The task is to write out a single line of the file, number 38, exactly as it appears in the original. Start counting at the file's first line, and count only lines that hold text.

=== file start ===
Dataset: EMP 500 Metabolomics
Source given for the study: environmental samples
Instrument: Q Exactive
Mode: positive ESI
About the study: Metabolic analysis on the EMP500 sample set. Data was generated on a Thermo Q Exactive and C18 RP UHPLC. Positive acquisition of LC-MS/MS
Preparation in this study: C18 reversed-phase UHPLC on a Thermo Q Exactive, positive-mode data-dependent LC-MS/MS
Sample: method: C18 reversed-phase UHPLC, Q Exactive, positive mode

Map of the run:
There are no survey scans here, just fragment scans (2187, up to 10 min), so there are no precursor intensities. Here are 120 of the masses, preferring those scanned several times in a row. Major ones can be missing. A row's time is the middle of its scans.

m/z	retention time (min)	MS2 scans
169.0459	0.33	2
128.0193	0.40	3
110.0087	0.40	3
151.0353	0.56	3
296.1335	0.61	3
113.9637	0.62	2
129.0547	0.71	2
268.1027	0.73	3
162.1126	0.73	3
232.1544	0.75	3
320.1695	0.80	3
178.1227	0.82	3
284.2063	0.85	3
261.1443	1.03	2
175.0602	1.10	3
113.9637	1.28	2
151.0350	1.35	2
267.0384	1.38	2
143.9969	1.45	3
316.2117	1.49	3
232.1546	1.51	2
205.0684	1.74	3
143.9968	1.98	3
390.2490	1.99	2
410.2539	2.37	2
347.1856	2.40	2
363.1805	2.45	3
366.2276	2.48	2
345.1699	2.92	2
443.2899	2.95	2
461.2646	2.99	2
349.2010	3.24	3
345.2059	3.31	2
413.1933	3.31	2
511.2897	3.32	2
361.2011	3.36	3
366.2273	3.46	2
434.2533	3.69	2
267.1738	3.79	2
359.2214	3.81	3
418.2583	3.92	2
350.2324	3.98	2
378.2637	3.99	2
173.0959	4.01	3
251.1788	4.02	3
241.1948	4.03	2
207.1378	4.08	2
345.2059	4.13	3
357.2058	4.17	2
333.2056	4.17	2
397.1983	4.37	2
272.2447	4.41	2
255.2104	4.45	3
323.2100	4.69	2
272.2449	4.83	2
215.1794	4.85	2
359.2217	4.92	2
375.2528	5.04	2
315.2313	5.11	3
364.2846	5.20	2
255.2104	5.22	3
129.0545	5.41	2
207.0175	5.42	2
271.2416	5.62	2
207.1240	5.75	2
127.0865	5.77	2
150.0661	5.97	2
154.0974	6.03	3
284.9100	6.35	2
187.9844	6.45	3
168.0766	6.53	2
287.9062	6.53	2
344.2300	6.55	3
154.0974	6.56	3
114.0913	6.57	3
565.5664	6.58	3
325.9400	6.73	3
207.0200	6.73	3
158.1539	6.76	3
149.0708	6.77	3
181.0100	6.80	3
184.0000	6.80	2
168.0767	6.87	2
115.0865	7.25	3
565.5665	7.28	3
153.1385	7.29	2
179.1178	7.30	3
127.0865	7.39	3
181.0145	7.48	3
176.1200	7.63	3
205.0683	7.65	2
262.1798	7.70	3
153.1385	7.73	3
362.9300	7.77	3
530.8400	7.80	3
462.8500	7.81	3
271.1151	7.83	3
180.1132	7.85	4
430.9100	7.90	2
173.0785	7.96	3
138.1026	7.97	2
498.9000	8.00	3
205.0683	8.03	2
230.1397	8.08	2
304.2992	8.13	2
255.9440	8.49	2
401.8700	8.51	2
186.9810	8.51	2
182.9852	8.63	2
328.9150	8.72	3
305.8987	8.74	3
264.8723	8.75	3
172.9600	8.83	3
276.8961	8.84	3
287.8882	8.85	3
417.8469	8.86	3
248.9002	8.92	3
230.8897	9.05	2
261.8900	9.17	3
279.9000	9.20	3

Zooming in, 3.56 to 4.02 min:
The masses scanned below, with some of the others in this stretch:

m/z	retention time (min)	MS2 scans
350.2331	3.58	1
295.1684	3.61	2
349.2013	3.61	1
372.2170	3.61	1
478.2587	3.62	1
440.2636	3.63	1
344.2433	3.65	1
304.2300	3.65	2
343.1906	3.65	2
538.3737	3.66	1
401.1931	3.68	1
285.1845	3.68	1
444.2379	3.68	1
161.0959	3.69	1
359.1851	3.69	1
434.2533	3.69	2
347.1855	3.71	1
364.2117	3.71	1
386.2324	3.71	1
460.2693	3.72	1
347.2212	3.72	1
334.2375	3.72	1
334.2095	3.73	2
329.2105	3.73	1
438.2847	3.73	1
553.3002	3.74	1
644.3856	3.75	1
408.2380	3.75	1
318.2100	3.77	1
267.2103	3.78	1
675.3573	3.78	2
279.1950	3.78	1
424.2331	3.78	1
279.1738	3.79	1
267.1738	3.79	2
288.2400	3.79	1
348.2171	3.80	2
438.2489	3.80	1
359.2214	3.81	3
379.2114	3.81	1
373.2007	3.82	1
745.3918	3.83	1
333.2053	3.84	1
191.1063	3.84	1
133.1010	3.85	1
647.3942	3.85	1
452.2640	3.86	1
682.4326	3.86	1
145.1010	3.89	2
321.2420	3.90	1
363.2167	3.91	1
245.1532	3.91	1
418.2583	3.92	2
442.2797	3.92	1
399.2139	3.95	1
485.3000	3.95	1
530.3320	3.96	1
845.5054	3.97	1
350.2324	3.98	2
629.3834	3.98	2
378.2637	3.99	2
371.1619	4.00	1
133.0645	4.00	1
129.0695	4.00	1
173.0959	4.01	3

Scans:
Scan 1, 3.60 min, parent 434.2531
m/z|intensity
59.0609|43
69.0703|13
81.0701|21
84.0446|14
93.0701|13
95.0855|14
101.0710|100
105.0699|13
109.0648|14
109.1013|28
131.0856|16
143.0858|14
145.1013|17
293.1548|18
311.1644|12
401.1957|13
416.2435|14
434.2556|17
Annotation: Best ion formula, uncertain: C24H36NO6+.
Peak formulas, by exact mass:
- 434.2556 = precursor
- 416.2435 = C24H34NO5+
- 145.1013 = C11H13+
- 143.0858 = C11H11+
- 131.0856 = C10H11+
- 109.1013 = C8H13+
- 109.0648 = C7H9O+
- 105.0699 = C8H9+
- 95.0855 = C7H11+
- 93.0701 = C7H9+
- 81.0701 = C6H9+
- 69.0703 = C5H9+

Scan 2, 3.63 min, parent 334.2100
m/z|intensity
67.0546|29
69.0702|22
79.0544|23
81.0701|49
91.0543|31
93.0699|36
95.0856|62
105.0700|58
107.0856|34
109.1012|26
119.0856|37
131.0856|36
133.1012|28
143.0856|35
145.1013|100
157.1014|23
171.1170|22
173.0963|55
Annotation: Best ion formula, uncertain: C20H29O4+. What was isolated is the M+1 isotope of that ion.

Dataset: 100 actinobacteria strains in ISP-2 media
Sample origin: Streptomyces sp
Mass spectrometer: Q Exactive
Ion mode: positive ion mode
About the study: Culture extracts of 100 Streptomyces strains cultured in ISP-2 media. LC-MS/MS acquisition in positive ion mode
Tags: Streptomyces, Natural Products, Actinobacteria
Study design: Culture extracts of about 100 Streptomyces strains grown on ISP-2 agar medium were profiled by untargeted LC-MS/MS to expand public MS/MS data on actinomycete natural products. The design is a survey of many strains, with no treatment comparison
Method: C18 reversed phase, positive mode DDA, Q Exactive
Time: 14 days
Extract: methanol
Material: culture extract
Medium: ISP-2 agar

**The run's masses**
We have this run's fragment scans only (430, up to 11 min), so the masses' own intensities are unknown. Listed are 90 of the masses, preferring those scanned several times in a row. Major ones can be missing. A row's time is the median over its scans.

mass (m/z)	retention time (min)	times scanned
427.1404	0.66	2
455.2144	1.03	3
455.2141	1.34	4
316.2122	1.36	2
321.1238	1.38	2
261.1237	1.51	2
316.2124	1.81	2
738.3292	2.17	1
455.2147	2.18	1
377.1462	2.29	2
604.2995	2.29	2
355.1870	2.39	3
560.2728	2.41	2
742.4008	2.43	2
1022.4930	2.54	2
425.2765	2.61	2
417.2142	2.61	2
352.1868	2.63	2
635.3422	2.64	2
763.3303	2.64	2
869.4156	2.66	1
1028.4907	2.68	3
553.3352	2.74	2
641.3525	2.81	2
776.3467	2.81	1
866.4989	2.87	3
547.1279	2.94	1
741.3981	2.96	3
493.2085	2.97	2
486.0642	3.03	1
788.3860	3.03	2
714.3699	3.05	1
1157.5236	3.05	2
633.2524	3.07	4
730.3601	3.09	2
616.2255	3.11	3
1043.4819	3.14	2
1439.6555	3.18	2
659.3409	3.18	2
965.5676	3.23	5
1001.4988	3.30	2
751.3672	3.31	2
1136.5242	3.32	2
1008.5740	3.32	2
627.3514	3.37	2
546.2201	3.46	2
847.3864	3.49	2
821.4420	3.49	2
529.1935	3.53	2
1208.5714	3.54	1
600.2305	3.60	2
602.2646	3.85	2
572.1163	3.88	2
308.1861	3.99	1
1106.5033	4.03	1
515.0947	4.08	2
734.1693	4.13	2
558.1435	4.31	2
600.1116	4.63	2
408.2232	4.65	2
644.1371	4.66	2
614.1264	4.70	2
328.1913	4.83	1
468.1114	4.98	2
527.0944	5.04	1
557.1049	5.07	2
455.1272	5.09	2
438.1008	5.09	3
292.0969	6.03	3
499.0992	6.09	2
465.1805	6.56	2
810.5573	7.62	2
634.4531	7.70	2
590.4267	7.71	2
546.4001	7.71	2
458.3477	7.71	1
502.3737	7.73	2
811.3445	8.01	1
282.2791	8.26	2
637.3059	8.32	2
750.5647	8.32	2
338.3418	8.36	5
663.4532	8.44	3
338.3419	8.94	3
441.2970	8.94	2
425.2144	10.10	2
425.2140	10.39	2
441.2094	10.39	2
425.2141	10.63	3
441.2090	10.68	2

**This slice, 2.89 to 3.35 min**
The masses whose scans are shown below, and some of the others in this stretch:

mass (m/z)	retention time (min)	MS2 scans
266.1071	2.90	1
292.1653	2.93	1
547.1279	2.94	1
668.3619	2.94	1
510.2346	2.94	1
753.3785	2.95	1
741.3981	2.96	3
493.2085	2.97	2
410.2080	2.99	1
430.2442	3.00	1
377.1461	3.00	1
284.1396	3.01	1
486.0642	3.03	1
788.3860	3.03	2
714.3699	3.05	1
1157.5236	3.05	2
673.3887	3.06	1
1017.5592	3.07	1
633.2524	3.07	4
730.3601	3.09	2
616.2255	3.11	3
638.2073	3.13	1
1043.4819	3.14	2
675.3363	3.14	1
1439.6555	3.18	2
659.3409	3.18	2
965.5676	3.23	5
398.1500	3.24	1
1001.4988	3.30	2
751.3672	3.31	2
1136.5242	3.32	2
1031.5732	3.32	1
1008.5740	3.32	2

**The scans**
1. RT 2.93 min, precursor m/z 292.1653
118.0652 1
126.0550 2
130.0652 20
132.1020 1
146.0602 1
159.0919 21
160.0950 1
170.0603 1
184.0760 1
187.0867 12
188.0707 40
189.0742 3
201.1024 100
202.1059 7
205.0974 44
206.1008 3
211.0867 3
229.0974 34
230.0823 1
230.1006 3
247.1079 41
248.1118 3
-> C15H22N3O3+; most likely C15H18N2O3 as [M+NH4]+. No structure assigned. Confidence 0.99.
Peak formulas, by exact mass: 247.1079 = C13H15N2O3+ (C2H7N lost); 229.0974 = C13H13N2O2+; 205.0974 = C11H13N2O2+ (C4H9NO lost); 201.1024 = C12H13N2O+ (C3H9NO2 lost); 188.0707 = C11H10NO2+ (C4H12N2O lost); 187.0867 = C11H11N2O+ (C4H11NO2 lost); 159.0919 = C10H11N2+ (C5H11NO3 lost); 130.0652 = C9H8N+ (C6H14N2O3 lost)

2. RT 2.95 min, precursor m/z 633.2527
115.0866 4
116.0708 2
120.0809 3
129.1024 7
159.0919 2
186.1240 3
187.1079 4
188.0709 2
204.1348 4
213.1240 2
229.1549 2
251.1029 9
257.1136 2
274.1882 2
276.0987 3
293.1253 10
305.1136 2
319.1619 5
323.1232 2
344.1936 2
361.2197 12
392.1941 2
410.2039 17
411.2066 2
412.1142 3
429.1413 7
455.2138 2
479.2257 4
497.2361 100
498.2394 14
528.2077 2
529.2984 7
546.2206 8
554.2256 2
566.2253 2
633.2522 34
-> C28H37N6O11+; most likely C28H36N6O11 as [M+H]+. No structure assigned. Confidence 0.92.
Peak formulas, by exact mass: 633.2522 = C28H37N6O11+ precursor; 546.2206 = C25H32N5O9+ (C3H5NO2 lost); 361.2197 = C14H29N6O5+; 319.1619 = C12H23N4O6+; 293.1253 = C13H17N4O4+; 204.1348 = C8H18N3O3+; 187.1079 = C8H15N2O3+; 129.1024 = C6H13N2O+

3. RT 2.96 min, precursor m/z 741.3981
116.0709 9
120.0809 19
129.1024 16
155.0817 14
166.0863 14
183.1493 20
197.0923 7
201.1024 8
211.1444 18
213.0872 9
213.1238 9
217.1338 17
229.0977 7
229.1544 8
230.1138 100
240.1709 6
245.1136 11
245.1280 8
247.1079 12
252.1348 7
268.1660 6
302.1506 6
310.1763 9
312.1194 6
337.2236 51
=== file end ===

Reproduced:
366.2276	2.48	2